Rinktum Ditty

Rinktum-Ditty-cropped-B.jpg
It was the name of this recipe that caught my eye initially, as I was flipping through an old cookbook. Then, looking over the ingredients, I was definitely interested in trying it. Seriously, anything with melted cheese is going to be pretty good. Rinktum Ditty is something of a spin on Welsh rarebit (or do you say “rabbit”–both terms are ancient and correct), but with tomatoes taking the place of beer.

It appears that Rinktum Ditty came to America from England, specifically from Cheshire. It became associated with New England, but it clearly spread nationwide, even appearing in a 1917 collection of recipes in Arizona.

Some versions call for cooked tomatoes, others for tomato sauce, and a few Depression-era versions used canned tomato soup. I decided to update it a bit, using a can of “petite diced” tomatoes. It made it a bit chunkier, but the flavor of the cheese came through a bit more, and it was thicker and heartier. If you want to try an older version than mine, just use 2 cups of cooked tomatoes in place of the can of diced tomatoes.

The first recipe I ever saw for this simply called for “cheese.” I wondered that no specific kind was named, but after I made it, I realized it was because almost any good melting cheese would work. I used a good, sharp cheddar, but I imagine a nice smoked gouda would be amazing. And since the recipe apparently came from Cheshire, it’s a good bet Cheshire cheese would work.

Because of its antiquity, as it spread, the name got written down phonetically often enough to have created a fair number of spellings, including Rum Tum Ditty, Ring Tum Tiddy, Rink Tum Diddy, and a few other options. But Rinktum Ditty is the most common spelling. It’s an easy dish to prepare, even finding its way into the repertoire of early logging camps on the frontier. And it’s very economical. Some older collections note that, because there is no beer, it is suitable for children. It’s also mighty tasty.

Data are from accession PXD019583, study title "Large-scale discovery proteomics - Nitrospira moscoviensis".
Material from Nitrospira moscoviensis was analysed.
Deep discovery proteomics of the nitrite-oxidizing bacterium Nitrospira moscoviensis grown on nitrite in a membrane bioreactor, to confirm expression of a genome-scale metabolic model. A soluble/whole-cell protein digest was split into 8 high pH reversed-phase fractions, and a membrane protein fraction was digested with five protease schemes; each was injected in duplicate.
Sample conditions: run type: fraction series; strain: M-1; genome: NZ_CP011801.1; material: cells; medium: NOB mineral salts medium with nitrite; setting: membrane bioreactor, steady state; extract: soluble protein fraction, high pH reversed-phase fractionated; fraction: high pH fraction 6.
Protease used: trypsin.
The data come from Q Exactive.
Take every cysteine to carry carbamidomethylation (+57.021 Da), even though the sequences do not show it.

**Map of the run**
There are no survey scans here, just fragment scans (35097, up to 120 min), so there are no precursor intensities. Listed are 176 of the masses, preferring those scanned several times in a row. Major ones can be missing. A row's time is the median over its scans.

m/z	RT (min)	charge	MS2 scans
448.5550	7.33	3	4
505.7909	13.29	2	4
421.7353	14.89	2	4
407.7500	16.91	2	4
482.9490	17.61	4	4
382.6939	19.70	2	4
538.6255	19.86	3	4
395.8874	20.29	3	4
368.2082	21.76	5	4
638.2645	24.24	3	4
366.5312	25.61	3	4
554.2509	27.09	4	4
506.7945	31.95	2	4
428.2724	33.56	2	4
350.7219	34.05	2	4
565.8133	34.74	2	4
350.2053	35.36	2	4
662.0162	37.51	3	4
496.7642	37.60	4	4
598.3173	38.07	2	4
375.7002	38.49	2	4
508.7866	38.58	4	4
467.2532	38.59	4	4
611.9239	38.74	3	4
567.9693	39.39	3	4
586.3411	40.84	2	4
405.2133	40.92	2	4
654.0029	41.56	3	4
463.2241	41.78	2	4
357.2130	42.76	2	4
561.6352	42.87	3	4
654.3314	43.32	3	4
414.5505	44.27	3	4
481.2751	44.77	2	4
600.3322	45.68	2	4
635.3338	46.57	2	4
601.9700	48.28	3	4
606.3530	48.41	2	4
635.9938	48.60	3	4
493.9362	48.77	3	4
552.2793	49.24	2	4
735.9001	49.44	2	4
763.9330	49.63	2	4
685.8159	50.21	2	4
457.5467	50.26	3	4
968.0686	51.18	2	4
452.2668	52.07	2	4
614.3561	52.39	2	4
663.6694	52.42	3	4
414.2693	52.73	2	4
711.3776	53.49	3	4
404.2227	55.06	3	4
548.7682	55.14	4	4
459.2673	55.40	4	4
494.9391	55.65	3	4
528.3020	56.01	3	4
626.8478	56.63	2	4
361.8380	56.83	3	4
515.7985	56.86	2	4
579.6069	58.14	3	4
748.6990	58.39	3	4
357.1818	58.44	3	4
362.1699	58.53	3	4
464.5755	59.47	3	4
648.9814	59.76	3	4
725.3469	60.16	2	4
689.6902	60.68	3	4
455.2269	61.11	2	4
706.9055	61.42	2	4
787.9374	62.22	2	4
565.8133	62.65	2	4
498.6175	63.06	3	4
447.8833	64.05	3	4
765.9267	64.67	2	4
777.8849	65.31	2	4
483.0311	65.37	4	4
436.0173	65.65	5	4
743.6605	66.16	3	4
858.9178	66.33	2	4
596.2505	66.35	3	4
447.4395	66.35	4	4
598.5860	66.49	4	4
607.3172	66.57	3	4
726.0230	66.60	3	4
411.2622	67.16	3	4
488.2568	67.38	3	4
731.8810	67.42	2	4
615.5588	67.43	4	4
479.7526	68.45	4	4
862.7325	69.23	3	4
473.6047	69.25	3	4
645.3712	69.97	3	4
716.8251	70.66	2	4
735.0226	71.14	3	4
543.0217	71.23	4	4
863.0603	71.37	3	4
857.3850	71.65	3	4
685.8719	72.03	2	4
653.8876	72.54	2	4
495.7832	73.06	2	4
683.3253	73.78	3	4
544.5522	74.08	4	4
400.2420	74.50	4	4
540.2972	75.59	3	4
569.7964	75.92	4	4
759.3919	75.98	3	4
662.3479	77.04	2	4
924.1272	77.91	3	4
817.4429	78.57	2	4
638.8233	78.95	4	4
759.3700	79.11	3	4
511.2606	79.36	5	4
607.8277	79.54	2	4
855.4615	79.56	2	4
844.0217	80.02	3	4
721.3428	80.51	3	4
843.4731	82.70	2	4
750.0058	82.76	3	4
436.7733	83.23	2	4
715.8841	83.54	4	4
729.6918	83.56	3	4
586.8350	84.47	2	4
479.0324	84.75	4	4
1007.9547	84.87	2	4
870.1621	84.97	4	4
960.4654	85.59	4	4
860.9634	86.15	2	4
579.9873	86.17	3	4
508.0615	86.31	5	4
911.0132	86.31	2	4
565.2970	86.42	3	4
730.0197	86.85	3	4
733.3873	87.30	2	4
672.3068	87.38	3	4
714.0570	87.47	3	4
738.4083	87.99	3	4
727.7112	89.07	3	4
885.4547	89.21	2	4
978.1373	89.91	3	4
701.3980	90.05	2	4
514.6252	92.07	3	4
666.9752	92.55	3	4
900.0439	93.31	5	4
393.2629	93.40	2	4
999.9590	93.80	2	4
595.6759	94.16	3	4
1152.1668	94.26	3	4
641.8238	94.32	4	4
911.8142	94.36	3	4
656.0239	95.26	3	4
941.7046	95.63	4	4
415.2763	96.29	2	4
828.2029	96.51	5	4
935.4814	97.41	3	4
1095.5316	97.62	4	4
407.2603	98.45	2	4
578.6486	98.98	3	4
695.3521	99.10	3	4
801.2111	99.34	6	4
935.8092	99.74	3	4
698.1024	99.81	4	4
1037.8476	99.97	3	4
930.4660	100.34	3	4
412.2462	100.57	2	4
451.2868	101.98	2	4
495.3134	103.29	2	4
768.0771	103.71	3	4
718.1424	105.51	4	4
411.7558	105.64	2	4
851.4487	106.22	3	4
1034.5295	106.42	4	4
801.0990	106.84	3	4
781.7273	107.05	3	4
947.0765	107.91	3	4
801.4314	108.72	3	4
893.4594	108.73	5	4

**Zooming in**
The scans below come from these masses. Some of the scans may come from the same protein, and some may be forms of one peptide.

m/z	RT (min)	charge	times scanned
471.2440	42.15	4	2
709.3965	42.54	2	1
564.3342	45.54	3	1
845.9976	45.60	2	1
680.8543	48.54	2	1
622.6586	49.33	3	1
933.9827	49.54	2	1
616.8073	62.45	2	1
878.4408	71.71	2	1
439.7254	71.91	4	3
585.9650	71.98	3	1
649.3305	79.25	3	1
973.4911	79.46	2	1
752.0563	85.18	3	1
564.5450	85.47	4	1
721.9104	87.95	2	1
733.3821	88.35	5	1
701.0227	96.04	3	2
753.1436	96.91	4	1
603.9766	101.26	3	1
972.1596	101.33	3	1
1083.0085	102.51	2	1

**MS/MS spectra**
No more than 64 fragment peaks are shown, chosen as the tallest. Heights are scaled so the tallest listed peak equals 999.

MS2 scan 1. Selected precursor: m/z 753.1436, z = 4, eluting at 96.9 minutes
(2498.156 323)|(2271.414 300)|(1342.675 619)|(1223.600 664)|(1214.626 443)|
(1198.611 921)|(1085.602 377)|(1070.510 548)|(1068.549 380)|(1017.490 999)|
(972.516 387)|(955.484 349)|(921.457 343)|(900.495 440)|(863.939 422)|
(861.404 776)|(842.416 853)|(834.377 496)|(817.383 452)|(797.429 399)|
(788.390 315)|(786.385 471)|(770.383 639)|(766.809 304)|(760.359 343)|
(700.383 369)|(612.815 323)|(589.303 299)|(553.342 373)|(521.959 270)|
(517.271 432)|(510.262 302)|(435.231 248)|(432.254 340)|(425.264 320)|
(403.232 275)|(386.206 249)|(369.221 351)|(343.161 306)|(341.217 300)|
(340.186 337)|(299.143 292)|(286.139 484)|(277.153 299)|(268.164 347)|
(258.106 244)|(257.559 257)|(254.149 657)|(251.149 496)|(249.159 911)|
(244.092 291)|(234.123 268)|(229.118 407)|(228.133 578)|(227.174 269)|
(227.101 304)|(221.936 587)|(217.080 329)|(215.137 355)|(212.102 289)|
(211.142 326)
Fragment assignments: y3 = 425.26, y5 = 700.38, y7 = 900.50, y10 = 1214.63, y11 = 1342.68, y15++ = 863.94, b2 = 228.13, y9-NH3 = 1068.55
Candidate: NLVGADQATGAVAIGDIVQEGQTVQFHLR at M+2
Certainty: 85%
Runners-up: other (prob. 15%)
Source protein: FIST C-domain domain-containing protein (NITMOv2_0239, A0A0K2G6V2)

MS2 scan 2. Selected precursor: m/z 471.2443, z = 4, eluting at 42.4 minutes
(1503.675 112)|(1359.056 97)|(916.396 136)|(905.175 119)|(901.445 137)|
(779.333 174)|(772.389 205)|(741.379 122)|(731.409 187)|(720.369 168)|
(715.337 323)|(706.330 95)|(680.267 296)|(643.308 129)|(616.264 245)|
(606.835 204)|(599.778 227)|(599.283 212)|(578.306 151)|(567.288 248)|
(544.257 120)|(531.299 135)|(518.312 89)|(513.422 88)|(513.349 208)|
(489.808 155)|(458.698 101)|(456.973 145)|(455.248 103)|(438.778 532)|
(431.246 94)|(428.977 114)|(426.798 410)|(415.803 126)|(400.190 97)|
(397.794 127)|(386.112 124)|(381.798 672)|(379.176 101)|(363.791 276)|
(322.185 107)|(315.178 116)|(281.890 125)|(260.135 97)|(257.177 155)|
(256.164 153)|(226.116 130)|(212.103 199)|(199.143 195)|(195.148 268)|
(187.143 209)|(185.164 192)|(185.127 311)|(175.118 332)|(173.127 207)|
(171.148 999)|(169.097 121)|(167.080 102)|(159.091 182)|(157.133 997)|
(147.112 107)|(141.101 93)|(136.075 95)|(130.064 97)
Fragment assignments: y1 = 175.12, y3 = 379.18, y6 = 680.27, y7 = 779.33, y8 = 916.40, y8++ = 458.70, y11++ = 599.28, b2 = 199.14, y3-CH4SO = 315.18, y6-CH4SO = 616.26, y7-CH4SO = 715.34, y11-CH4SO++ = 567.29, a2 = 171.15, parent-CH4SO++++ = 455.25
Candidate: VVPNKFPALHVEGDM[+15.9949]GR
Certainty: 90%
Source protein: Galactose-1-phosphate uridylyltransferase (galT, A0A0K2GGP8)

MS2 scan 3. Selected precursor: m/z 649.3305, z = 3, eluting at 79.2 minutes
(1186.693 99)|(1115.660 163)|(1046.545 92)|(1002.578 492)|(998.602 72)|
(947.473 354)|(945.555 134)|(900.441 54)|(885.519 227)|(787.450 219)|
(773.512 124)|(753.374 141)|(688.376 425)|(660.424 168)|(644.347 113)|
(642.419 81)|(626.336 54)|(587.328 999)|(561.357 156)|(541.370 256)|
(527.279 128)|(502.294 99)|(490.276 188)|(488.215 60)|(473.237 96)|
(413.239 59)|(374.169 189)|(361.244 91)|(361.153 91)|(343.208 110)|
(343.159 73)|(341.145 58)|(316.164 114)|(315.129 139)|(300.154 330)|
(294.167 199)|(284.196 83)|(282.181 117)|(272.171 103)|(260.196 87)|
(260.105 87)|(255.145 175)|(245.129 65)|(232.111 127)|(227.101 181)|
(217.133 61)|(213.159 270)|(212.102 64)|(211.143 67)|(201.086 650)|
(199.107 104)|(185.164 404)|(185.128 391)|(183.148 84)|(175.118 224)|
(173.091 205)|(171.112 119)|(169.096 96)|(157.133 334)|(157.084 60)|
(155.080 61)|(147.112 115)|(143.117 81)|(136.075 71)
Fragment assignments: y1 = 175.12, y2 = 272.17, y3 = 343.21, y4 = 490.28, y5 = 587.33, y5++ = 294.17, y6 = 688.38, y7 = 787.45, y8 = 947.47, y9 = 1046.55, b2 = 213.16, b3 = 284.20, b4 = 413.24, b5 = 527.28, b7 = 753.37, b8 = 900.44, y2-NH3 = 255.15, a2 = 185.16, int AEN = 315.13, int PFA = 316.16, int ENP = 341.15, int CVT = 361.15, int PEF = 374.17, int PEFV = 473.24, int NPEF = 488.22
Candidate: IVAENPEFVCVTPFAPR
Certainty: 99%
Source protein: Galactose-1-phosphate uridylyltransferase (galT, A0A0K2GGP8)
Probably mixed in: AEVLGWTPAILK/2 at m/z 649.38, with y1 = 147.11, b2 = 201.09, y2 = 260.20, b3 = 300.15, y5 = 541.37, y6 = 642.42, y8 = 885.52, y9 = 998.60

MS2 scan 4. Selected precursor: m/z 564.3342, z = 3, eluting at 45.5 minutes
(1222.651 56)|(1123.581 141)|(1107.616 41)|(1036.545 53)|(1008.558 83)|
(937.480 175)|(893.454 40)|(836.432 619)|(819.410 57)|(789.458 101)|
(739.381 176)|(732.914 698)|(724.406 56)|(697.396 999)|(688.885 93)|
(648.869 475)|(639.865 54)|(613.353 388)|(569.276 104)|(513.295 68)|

It is traditionally served over toast. Some recipes suggest buttered toast, but I think that’s overkill, with all the cheese in the dish. Some versions specify crackers. I also tried it over pumpernickel, which was great. Enjoy.

Rinktum Ditty
1 small onion, finely chopped
1 Tbs. butter
1 14.5-oz. can petite diced tomatoes
1 tsp. salt
¼ tsp. black pepper
2 tsp. sugar
½ pound cheese, grated
1 egg, beaten
Cook the onion in the butter until tender. Add the tomatoes, salt, pepper, and sugar, and heat through. Add the cheese. Stirring constantly, cook until the cheese is melted. Add the beaten egg slowly, stirring constantly. Cook 1 minute longer. Serve over toast. Makes 4 servings.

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2 Comments

Filed under culinary history, Culture, Food, History, Recipes

2 responses to “Rinktum Ditty

  1. I was historic cooks making Irish rarebit…..must be the full Green Cheese moon!

  2. Reblogged this on Foodways Pilgrim and commented:
    Here’s another cheese toast/toasted cheese to add to the mix from Cynthia Clampitt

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